But many have finally announced they’d be hitting the road come summer, including Justin Bieber, Guns N’ Roses, Lady Gaga, Bon Iver, and Harry Styles. Festivals are in full swing, too. Bonnaroo, the Governors Ball, Electric Zoo, Summerfest, and Outside Lands have all announced dates and stacked lineups, with Tame Impala, Billie Eilish, the Foo Fighters, Vampire Weekend, the Strokes, Megan Thee Stallion, Luke Bryan, A$AP Rocky, and Stevie Nicks headlining various event.
Many event organizers have said there will be some form of safety measures implemented at each venue, taking cues from local guidelines.
While obviously concerts are about hearing live performances again, they are also essentially about connection—either to the music or to one another—especially after a period of isolation many have never experienced.
If Buffett’s concert is a marker of what to expect in the coming months, it bodes well. The crowd was giddy to be there, with tickets selling out 10 minutes after going on sale. Fans went into a frenzy when a barefoot Buffett took to the stage and welcomed everyone back. “This is not a Zoom, it’s a real, live show,” he called out to cheers.
The introduction of seats inside the pods seemed like a welcome fixture, as no one had to jostle against masses of bodies while trying to return to their group, or be forced to stand to have a view of the stage. In fact, half the crowd enjoyed the set from their foldout chairs, laughing and socializing with one another with Buffett’s music serving as a backdrop.
While waiting in line, people mingled with strangers—many heard talking about dealing with COVID-19, their future travel plans and overall buzzing about being out hearing live music again.
John, a lawyer in Boca Raton, told The Daily Beast that he’s been attending a sprinkling of small shows in the area and came up to Delray Beach because a friend was a sponsor of the event. Now that he’s vaccinated, he’s ready for things to get back to normal, heading out to Red Rocks Amphitheatre in Colorado to see the Avett Brothers in July, which he says he can’t wait for.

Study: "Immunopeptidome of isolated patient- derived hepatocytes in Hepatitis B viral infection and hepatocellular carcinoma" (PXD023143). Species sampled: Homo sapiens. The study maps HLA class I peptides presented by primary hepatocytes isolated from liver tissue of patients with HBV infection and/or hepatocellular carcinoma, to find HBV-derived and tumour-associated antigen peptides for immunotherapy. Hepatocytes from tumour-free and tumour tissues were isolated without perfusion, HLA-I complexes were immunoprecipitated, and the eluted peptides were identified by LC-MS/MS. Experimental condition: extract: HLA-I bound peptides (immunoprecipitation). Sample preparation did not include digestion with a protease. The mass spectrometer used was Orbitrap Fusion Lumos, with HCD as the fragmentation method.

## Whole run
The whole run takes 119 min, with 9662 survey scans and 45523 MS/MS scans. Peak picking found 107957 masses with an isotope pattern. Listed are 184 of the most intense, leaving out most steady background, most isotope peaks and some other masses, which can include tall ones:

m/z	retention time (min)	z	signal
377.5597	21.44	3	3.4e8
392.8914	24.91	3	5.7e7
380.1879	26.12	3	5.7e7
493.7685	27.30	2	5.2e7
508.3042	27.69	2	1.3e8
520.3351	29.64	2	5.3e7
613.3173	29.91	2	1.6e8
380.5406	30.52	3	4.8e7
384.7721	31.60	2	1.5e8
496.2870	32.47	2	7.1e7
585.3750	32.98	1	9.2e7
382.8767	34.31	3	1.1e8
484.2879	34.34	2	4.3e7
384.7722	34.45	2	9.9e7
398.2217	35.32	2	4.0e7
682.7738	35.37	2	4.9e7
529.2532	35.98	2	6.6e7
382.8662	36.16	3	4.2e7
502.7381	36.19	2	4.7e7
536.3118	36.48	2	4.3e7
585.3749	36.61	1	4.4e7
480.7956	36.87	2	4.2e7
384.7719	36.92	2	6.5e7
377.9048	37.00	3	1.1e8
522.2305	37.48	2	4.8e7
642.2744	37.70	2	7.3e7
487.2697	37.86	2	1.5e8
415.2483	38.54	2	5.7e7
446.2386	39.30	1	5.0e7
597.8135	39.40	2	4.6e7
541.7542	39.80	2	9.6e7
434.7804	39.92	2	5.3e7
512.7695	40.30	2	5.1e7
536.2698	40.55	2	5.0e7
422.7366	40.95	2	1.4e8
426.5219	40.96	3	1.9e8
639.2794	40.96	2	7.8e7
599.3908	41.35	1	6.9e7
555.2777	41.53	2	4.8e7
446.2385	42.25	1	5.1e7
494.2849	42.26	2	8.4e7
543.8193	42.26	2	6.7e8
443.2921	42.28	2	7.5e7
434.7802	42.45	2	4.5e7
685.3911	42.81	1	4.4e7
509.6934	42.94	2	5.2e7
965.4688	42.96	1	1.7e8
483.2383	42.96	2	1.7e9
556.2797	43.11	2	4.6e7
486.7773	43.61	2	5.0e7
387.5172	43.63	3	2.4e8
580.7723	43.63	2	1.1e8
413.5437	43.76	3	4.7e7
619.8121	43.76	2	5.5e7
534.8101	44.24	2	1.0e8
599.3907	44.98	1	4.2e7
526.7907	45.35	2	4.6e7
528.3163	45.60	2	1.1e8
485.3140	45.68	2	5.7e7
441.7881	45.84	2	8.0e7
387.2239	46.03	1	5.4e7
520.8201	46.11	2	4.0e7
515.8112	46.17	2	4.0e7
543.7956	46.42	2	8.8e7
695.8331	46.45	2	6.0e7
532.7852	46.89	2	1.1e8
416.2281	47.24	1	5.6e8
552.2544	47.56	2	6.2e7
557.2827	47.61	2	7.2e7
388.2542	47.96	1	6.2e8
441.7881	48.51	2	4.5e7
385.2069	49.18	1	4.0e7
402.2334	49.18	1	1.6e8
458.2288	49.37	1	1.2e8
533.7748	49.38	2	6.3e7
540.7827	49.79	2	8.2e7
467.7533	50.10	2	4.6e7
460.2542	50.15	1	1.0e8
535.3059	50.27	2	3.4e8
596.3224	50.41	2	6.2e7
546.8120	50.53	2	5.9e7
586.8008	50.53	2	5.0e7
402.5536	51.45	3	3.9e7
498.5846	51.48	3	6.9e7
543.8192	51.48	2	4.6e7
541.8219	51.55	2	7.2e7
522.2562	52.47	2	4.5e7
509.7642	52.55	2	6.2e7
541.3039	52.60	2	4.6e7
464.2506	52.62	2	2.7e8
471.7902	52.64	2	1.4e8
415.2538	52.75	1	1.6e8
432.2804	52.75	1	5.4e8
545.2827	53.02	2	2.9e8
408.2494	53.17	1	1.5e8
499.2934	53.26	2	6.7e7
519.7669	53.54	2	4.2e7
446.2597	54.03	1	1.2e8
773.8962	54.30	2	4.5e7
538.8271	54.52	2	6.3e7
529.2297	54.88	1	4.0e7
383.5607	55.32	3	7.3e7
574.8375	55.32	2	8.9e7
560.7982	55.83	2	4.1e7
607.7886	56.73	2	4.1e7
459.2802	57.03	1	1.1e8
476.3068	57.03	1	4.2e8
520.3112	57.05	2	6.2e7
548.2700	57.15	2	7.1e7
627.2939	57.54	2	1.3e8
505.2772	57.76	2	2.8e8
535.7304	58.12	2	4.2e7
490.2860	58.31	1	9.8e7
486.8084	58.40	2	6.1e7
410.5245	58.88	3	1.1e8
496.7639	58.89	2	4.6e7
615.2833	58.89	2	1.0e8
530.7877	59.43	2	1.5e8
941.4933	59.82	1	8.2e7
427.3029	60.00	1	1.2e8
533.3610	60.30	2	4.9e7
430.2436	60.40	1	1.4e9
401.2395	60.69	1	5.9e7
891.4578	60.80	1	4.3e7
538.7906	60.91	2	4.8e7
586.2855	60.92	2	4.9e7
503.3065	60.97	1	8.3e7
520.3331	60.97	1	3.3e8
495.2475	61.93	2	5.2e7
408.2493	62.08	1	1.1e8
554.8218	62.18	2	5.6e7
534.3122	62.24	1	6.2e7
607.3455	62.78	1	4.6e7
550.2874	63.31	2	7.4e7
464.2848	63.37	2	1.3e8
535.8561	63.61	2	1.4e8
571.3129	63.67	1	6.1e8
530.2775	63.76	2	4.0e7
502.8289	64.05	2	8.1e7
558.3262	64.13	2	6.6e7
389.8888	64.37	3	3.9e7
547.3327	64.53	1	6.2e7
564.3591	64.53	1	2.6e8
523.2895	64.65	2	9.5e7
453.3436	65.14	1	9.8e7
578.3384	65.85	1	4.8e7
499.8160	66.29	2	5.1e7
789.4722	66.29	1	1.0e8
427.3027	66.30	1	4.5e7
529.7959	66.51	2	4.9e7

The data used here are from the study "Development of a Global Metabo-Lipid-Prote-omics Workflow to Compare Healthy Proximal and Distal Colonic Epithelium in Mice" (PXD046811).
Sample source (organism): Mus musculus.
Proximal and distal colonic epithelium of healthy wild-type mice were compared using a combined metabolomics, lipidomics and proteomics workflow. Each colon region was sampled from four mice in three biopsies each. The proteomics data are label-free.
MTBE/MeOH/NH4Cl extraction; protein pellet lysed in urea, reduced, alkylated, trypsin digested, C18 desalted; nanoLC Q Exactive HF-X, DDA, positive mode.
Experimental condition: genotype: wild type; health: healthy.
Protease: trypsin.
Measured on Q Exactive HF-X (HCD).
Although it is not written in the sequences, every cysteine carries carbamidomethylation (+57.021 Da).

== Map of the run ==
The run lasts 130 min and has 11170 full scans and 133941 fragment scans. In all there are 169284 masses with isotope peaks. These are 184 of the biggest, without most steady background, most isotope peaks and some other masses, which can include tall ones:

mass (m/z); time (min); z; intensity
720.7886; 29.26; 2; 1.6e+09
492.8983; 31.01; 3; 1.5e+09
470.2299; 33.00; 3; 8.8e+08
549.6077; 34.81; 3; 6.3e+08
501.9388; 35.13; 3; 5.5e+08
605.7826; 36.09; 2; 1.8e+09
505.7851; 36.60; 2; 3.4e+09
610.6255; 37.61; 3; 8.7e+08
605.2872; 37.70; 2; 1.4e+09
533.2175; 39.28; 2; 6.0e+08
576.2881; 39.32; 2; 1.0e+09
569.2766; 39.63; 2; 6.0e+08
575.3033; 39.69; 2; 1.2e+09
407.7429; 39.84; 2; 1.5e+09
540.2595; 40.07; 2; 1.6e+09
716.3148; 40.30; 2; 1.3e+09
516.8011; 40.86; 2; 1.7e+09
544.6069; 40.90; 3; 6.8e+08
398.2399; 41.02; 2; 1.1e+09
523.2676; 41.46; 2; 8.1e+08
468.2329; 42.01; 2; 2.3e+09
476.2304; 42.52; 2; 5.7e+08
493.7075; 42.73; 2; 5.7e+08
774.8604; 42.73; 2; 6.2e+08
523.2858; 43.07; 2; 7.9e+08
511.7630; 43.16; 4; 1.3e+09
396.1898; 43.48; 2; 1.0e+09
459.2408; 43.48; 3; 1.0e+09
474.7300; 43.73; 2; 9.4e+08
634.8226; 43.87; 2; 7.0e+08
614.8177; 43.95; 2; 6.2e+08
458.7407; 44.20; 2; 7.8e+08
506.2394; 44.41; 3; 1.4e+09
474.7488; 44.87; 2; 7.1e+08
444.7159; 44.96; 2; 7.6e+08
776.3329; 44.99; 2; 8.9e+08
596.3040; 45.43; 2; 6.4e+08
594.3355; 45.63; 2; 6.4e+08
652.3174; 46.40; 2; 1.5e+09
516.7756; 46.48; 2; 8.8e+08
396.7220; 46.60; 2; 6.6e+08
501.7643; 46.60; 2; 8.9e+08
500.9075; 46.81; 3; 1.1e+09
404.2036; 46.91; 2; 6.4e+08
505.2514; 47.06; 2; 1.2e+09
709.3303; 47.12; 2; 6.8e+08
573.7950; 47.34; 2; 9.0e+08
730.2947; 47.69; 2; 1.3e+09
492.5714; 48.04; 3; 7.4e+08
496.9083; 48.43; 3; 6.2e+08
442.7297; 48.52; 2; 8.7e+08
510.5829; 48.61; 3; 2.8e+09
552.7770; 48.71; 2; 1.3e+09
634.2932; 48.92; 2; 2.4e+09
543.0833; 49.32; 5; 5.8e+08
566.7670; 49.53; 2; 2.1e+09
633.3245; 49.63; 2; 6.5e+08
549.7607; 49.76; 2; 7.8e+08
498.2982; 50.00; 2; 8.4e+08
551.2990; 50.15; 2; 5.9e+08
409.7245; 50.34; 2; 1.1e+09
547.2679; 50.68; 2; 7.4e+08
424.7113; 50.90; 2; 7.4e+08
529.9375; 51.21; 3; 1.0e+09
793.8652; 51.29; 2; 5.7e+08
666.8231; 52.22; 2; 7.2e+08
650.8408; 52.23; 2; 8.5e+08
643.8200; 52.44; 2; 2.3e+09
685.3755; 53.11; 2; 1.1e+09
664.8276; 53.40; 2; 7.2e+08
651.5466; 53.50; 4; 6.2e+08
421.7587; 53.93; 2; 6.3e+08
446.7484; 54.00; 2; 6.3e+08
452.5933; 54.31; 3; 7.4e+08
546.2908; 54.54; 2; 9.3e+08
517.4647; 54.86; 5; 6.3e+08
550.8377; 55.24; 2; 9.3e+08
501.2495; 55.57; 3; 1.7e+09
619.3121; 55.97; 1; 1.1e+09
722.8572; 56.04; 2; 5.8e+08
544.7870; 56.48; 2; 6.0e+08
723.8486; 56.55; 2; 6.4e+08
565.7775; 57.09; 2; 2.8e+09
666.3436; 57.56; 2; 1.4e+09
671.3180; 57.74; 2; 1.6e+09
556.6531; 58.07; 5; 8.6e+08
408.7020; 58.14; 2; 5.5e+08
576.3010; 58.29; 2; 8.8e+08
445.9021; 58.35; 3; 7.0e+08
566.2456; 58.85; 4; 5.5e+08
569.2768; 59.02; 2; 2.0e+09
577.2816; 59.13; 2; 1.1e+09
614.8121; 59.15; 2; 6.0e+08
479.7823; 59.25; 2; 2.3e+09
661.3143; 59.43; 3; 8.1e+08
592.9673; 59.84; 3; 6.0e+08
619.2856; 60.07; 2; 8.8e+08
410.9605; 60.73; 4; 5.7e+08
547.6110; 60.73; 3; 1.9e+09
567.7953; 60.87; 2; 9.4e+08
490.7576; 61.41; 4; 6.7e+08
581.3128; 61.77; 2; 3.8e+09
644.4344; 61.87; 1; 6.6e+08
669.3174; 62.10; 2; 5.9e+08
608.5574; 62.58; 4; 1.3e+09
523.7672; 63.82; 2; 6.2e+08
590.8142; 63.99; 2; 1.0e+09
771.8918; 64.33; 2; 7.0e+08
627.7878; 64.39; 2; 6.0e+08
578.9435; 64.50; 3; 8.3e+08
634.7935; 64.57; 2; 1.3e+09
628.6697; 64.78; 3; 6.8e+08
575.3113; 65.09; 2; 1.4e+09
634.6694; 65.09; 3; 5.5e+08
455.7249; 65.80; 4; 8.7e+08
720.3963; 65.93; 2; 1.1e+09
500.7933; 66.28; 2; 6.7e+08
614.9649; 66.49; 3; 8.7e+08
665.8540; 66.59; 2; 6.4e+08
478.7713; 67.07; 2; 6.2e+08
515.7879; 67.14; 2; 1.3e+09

The only divisive aspect of the night were the fenced-in pods, which were mocked on social media in the lead-up to the shows by some fans, who called them “cattle pens” and those abiding by them “sheep.”
Brad Replogle said he didn’t mind the pods because he was sitting close to the stage, but wondered if the experience would have been different if he was further back. “I’m torn on if it’s better,” he explained. “I go to a lot of shows and I love the excitement of that pit crowd. It’s nice being able to sit but that’s an option at most shows if you are willing to be a bit further in the back.”
“I think I prefer the old way and I’m sure the artists do too since you can fit a much larger crowd,” he added.
Longtime Parrothead Kendall Hamilton said she would be attending two of Buffett’s shows, after the long drive from Northeastern Alabama. It was ultimately because of the pods that she decided to make the trip, citing how she had been wary of large events because of friends who had become very sick when they contracted COVID-19.
“I think it was great,” she said. “It’s a great way to reconnect with fans to do it safely. So we’re super excited about it.
But no matter the opinion on how the gig was carried out, by the time Buffett performed his biggest hits “Fins” and his anthem “Margaritaville,” the crowd was on their feet, belting along to the lyrics and dancing, just happy to feel that the trappings of the past year will soon be ancient history.